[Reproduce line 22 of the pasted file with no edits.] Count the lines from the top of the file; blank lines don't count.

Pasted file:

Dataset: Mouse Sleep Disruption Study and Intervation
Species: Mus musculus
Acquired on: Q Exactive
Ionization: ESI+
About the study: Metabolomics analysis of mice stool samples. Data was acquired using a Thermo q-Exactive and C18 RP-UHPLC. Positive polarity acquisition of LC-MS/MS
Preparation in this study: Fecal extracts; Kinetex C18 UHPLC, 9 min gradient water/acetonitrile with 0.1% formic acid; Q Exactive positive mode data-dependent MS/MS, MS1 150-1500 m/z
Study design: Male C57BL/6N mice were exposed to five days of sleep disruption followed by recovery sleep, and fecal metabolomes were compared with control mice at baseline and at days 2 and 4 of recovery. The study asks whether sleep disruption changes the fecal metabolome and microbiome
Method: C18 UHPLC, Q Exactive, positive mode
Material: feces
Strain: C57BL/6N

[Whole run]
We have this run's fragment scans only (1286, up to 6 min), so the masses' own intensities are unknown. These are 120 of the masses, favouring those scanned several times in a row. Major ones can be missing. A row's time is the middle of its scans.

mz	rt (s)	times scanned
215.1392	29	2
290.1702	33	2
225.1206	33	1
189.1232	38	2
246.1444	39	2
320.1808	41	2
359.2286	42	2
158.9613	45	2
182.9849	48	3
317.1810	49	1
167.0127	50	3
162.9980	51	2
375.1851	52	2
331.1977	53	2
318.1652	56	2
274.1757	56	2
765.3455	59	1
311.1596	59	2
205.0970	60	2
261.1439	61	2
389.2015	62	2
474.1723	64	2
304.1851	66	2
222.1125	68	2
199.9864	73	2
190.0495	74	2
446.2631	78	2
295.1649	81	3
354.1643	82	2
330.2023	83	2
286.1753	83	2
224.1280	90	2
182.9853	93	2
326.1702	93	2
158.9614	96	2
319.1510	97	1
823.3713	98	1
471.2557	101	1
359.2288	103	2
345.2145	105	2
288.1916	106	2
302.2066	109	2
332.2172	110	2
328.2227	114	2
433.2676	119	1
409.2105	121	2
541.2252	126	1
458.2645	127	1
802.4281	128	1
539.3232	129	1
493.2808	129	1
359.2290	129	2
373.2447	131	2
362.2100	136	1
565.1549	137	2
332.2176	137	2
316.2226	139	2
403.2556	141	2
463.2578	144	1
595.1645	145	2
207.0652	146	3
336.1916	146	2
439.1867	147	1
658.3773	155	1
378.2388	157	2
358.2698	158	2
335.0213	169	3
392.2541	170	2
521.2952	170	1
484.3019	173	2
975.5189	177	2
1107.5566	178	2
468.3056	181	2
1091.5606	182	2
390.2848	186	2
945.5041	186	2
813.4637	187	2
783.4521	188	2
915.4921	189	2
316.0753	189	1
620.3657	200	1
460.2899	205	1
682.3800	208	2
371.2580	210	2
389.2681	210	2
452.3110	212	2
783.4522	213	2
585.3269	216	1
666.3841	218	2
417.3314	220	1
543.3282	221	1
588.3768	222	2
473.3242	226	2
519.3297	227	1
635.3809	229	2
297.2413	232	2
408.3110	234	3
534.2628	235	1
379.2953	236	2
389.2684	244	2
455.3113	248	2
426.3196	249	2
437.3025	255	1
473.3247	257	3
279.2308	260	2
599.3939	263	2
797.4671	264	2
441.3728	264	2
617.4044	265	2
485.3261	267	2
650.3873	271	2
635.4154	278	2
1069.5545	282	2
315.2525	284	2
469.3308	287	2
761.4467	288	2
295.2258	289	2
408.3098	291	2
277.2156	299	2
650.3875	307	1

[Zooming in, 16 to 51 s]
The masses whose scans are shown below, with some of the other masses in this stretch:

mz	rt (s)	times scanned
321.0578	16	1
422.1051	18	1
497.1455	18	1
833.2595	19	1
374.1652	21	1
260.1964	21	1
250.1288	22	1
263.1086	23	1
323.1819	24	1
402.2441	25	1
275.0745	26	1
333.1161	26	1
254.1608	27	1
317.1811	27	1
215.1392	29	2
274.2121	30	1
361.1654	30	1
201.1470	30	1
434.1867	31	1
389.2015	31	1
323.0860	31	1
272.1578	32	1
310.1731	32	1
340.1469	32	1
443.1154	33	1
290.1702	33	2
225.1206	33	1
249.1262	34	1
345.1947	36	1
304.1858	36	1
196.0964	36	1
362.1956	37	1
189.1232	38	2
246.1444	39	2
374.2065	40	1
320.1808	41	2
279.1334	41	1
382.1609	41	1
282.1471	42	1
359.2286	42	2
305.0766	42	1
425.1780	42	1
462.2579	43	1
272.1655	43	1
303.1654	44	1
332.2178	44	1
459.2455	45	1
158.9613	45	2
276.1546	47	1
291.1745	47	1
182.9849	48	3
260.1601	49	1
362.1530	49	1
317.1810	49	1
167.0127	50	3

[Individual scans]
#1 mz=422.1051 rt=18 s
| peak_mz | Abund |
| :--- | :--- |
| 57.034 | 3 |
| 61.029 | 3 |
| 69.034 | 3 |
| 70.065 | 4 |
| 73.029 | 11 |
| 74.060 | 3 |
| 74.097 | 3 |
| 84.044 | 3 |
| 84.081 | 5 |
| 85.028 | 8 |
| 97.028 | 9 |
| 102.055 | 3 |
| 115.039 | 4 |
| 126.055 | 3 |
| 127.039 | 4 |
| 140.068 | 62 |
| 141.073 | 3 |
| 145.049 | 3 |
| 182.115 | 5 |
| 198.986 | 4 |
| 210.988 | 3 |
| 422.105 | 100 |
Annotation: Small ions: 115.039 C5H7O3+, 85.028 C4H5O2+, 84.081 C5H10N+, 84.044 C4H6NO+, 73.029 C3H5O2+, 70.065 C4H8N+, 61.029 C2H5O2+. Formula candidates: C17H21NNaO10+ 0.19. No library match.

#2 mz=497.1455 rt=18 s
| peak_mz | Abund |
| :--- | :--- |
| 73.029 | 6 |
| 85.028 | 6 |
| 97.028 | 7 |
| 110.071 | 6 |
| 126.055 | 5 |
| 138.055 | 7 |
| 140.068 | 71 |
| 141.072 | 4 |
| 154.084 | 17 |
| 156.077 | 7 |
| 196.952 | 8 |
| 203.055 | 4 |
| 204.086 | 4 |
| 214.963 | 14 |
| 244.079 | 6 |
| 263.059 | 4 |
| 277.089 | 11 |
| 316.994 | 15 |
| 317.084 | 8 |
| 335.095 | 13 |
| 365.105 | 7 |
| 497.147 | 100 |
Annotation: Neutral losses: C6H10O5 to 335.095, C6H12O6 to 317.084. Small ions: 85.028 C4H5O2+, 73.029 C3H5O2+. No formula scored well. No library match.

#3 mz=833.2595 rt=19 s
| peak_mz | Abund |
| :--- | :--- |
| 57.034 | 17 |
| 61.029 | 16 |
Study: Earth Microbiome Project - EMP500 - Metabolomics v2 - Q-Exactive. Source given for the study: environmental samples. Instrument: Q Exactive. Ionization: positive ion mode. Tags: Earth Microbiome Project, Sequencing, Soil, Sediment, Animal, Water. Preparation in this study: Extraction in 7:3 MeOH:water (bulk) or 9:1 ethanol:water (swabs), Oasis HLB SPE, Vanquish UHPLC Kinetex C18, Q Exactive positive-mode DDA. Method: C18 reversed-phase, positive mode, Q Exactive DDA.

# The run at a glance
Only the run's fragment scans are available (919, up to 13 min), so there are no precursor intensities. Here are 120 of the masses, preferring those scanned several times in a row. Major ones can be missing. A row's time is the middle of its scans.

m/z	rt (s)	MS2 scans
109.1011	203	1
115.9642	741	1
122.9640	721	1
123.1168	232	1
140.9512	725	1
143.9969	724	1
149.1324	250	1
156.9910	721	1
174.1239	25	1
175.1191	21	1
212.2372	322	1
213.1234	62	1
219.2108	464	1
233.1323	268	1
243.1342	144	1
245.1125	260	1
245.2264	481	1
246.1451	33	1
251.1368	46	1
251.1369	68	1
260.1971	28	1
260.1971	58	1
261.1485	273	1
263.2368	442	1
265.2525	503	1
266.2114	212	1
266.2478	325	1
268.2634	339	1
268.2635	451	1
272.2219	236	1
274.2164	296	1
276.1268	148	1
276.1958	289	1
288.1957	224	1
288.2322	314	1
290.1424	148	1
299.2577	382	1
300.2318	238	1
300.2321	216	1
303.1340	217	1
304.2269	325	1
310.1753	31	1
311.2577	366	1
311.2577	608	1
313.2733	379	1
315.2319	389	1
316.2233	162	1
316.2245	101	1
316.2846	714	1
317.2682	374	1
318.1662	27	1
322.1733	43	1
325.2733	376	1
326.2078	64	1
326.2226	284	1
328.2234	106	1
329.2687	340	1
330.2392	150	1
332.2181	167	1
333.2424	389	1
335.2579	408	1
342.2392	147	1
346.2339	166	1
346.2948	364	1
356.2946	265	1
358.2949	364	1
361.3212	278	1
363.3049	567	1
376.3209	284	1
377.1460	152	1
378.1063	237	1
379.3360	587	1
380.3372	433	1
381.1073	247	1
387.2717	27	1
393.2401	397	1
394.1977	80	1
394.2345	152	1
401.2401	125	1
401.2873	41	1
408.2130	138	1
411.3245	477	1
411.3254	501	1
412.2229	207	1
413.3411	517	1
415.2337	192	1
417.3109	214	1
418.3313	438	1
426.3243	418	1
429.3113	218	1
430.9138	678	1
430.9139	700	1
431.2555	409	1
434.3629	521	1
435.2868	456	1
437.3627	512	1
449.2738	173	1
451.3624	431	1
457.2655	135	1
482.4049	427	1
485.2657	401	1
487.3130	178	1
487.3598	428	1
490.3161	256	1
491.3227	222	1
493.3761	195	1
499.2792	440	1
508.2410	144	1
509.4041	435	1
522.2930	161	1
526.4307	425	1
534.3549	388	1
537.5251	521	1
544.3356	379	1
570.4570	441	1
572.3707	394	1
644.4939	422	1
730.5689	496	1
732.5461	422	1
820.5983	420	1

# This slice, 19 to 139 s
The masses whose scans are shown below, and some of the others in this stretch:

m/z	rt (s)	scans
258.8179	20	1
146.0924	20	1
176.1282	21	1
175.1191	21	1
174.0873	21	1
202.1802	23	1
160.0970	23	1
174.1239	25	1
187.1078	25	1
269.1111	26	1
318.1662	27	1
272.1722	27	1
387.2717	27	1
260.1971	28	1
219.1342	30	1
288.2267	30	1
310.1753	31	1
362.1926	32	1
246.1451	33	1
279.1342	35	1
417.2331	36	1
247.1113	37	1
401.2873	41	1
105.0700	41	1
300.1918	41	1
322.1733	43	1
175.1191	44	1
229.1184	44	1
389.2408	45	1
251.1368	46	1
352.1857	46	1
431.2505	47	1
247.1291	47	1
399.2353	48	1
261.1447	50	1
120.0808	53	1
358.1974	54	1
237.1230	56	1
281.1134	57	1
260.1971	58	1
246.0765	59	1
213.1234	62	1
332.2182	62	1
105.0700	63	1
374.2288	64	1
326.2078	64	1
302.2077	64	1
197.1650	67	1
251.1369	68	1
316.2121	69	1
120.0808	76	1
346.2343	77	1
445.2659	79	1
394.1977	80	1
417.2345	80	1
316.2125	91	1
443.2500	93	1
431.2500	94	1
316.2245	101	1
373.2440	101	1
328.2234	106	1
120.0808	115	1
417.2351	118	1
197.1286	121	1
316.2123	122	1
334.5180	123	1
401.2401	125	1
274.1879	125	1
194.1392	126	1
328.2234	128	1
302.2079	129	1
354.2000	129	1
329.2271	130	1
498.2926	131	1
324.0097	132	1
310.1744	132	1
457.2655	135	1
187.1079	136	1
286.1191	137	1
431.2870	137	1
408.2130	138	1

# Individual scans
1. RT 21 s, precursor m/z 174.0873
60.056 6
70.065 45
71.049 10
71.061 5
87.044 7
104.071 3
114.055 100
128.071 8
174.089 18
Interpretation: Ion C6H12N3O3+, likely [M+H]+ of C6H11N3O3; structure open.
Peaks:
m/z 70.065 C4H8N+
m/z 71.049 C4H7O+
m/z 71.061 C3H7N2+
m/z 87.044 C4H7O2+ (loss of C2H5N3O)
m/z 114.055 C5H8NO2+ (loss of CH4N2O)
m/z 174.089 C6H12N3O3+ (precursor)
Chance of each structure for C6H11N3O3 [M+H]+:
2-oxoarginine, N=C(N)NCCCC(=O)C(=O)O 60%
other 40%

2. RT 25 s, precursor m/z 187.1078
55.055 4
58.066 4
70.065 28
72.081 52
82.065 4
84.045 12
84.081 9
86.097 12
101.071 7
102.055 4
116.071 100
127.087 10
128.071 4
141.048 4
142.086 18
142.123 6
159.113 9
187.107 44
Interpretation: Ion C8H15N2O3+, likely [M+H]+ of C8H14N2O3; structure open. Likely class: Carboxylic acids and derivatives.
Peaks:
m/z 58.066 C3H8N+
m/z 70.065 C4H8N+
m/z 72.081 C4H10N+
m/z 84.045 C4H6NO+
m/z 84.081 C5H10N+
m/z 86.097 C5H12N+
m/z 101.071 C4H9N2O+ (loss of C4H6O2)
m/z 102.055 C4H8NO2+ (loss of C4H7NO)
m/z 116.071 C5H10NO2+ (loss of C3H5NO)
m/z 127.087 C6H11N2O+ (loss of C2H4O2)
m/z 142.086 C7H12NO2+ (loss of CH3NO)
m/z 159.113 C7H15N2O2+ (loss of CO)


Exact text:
182.9849	48	3